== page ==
http://www.guardian.co.uk/news/datablog/2009/nov/06/cycle-casualties-dea...

There are also errors in the Guardian's interpretation of the DfT's stats. For example, they say that in 25 per cent of cyclist fatalities, the cause was that the cyclist failed to look properly; that's actually the figure for all reported accidents (as distinct from casualties) involving cyclists, which is not the same thing at all.

One comment in the latest Guardian article in particular is highly misleading, and was seized upon by cycle campaigners: "Of the more recent high-profile fatalities in the capital, poor navigation at hotspots, such as Bow roundabout and Blackfriars bridge, as well as irresponsible driving by lorry drivers have been cited as key contributors."

While Blackfriars was the focus of safety campaigns last year, that's because of changes to the road design - as far as we can establish, the last fatality there was in 2004, when two cyclists were killed there, resulting in the introduction of cycle lanes removed in the latest redesign.

Meanwhile, the reference to "poor navigation at hotspots such as Bow roundabout" is very surprising coming from the Guardian, given that the newspaper itself has highlighted the flaws in the design of that junction that take cyclists off the Barclays Cycle Superhighway and into the path of lorries at the roundabout.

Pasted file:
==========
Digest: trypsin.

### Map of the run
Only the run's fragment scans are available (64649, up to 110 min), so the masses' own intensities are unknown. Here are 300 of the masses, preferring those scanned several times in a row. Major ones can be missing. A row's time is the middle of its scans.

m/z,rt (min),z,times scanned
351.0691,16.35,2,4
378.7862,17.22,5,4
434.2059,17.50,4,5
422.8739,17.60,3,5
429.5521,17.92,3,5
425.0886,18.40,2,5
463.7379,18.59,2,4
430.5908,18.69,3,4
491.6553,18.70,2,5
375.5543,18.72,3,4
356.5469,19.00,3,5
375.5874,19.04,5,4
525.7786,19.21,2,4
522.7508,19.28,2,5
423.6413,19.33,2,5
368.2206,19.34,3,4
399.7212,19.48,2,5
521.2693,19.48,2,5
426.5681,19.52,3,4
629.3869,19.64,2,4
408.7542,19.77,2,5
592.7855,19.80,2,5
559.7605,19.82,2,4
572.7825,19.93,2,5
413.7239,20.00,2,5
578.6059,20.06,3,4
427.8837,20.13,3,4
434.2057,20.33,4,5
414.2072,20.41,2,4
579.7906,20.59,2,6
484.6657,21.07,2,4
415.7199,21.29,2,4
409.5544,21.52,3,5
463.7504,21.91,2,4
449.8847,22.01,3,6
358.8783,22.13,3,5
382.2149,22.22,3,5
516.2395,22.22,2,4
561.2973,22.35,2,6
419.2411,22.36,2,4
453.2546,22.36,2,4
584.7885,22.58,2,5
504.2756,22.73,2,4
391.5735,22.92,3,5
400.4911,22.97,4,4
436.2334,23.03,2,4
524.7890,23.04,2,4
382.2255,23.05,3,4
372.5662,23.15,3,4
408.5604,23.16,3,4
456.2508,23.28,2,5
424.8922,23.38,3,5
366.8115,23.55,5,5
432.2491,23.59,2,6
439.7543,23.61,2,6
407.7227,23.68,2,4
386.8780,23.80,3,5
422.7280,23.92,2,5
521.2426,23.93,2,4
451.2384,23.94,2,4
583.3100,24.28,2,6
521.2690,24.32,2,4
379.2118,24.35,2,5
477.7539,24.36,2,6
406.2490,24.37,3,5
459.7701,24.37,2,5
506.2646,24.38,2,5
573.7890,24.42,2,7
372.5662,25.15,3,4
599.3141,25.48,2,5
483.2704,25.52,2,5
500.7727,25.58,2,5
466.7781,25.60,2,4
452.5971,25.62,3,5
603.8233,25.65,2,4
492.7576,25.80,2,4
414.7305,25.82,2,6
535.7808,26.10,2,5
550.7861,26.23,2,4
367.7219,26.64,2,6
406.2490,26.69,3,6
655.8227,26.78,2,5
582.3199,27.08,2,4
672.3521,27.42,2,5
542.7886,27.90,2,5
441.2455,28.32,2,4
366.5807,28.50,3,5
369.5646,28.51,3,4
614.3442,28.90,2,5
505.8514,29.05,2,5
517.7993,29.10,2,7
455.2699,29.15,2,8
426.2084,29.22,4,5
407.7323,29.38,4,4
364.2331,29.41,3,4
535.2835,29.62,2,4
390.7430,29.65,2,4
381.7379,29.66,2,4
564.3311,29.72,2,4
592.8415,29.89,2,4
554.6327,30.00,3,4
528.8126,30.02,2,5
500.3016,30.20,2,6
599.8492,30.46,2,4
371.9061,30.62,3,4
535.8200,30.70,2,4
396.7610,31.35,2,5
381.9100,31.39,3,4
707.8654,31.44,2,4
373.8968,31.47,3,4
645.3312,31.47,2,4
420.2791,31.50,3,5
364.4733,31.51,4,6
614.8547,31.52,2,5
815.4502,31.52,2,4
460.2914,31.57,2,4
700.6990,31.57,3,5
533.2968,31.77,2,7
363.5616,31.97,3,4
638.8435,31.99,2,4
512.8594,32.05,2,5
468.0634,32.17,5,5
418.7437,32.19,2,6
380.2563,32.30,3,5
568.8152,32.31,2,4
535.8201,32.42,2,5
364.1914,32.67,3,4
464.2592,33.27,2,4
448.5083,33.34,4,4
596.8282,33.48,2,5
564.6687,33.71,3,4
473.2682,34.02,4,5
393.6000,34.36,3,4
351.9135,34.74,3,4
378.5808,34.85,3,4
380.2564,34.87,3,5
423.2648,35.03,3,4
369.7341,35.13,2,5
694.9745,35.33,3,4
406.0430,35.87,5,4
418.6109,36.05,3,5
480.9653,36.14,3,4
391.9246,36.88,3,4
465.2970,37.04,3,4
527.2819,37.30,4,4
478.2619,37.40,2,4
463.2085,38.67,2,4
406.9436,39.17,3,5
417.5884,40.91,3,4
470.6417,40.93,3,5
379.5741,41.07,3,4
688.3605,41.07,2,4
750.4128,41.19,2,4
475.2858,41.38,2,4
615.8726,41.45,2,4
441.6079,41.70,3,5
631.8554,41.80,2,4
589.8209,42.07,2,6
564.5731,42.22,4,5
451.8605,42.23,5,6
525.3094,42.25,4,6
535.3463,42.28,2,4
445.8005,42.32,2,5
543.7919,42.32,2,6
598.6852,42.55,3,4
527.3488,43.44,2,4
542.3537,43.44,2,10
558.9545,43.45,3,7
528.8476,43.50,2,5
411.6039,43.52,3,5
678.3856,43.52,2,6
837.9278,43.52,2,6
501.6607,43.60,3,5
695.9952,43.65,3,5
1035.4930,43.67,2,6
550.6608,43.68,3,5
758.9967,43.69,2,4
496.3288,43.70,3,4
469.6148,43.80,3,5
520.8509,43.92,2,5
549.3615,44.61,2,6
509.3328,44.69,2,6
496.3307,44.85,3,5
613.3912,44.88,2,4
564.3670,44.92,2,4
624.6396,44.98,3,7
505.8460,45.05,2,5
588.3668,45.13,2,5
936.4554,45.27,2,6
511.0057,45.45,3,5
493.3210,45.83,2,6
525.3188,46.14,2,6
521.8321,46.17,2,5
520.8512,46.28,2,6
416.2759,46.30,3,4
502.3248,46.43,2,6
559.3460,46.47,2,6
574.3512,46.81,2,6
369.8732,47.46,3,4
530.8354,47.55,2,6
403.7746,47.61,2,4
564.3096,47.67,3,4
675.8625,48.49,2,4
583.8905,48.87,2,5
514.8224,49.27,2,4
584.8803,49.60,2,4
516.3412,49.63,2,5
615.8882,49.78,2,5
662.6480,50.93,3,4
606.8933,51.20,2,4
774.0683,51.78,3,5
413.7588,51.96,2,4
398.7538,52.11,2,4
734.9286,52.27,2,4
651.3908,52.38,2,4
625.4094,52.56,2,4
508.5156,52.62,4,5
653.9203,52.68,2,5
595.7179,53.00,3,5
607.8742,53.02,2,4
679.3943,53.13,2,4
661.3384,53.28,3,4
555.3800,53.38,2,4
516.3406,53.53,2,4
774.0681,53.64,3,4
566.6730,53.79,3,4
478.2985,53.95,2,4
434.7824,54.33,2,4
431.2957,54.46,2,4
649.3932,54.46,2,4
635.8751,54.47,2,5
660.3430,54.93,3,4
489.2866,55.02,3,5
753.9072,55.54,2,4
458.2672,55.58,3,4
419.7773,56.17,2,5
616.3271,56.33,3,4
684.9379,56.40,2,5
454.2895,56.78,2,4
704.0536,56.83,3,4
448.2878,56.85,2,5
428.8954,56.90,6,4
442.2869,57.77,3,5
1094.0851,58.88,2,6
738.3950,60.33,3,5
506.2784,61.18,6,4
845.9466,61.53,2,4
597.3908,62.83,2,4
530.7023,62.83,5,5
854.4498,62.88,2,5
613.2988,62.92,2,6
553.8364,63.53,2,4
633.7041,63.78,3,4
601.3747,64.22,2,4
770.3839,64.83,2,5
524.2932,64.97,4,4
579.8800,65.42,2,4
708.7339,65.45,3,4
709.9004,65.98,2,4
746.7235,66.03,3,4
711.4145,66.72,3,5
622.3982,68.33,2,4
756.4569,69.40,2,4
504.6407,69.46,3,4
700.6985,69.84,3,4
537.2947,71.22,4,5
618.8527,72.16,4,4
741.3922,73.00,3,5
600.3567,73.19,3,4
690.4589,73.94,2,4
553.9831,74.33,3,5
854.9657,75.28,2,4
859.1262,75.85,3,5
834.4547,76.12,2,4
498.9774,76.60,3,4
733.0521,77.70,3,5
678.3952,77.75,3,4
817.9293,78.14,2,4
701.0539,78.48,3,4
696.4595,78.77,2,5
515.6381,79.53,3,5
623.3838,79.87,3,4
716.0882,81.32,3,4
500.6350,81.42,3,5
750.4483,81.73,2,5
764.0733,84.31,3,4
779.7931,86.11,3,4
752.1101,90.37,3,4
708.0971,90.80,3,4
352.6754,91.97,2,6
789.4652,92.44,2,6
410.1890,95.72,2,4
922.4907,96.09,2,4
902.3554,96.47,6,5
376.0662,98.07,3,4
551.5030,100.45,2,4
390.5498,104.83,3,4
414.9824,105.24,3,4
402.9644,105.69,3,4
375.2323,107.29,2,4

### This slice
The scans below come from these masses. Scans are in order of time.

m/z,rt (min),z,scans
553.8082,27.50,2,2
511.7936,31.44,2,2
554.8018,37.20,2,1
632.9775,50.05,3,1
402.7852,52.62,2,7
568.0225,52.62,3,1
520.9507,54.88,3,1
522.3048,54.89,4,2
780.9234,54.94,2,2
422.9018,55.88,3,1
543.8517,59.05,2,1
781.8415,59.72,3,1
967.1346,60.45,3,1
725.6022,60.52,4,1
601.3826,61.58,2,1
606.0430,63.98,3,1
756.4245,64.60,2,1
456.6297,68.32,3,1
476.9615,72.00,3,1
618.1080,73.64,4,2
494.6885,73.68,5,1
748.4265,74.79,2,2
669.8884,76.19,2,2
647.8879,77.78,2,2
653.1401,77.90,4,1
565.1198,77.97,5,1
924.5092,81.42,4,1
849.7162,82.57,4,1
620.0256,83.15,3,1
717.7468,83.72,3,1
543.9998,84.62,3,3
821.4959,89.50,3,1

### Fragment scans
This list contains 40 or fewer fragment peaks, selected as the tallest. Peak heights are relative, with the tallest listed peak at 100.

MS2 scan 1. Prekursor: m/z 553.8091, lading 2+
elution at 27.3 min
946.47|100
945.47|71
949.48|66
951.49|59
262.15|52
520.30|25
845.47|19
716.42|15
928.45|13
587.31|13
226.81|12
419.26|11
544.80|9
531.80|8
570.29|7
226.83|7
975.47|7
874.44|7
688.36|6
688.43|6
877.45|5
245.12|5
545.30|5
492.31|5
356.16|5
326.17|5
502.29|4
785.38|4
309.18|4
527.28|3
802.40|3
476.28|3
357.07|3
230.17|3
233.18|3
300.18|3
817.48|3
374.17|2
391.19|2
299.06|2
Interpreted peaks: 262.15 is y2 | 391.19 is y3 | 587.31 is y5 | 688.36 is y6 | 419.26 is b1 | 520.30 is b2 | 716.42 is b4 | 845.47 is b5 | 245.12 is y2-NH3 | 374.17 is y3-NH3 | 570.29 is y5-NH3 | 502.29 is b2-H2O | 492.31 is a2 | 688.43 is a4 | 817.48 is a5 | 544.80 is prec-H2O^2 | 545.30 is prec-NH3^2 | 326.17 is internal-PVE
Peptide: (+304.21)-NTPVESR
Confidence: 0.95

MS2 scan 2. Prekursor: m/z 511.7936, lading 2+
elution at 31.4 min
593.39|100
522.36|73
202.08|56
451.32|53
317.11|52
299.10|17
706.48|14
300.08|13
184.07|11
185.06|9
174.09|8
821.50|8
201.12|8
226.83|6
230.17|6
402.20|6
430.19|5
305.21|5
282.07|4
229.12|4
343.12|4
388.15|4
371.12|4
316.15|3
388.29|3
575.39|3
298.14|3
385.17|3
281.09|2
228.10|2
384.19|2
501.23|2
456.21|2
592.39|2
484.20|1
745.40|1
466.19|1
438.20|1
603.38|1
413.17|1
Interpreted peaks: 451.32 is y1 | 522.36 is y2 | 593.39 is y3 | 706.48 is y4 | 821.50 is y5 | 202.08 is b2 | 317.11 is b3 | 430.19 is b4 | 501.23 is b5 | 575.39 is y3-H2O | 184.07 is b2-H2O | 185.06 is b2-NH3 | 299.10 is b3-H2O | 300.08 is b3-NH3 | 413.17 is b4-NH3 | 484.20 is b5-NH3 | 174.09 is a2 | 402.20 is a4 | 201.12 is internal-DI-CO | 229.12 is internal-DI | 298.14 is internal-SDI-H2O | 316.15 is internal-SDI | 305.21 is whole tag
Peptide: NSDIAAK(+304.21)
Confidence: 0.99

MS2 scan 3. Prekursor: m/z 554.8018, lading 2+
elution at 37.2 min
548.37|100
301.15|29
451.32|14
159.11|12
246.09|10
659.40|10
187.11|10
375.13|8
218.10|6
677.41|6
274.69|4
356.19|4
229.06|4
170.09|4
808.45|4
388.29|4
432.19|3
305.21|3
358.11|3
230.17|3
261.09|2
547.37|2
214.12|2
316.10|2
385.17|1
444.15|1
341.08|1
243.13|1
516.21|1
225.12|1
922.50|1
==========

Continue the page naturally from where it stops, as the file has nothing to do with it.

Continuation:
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posted by Simon_MacMichael [8954 posts]
2nd January 2012 - 16:56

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ps Vole O'Speed has written a very interesting critique of the Guardian article which you'll find here:

http://voleospeed.blogspot.com/2011/12/cycling-in-recessions.html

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posted by Simon_MacMichael [8954 posts]
2nd January 2012 - 17:01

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I guess people getting out on bikes due to lack of petrol money doesn't make for the most willing or aware cyclist.

Plus more on the road means more to hit for the careless motorist.

posted by Super Domestique [1661 posts]
2nd January 2012 - 17:18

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Interesting but can't help being sceptical. Perhaps cycling deaths are actually linked to global warming?

Pete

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posted by PeteH [159 posts]
2nd January 2012 - 20:35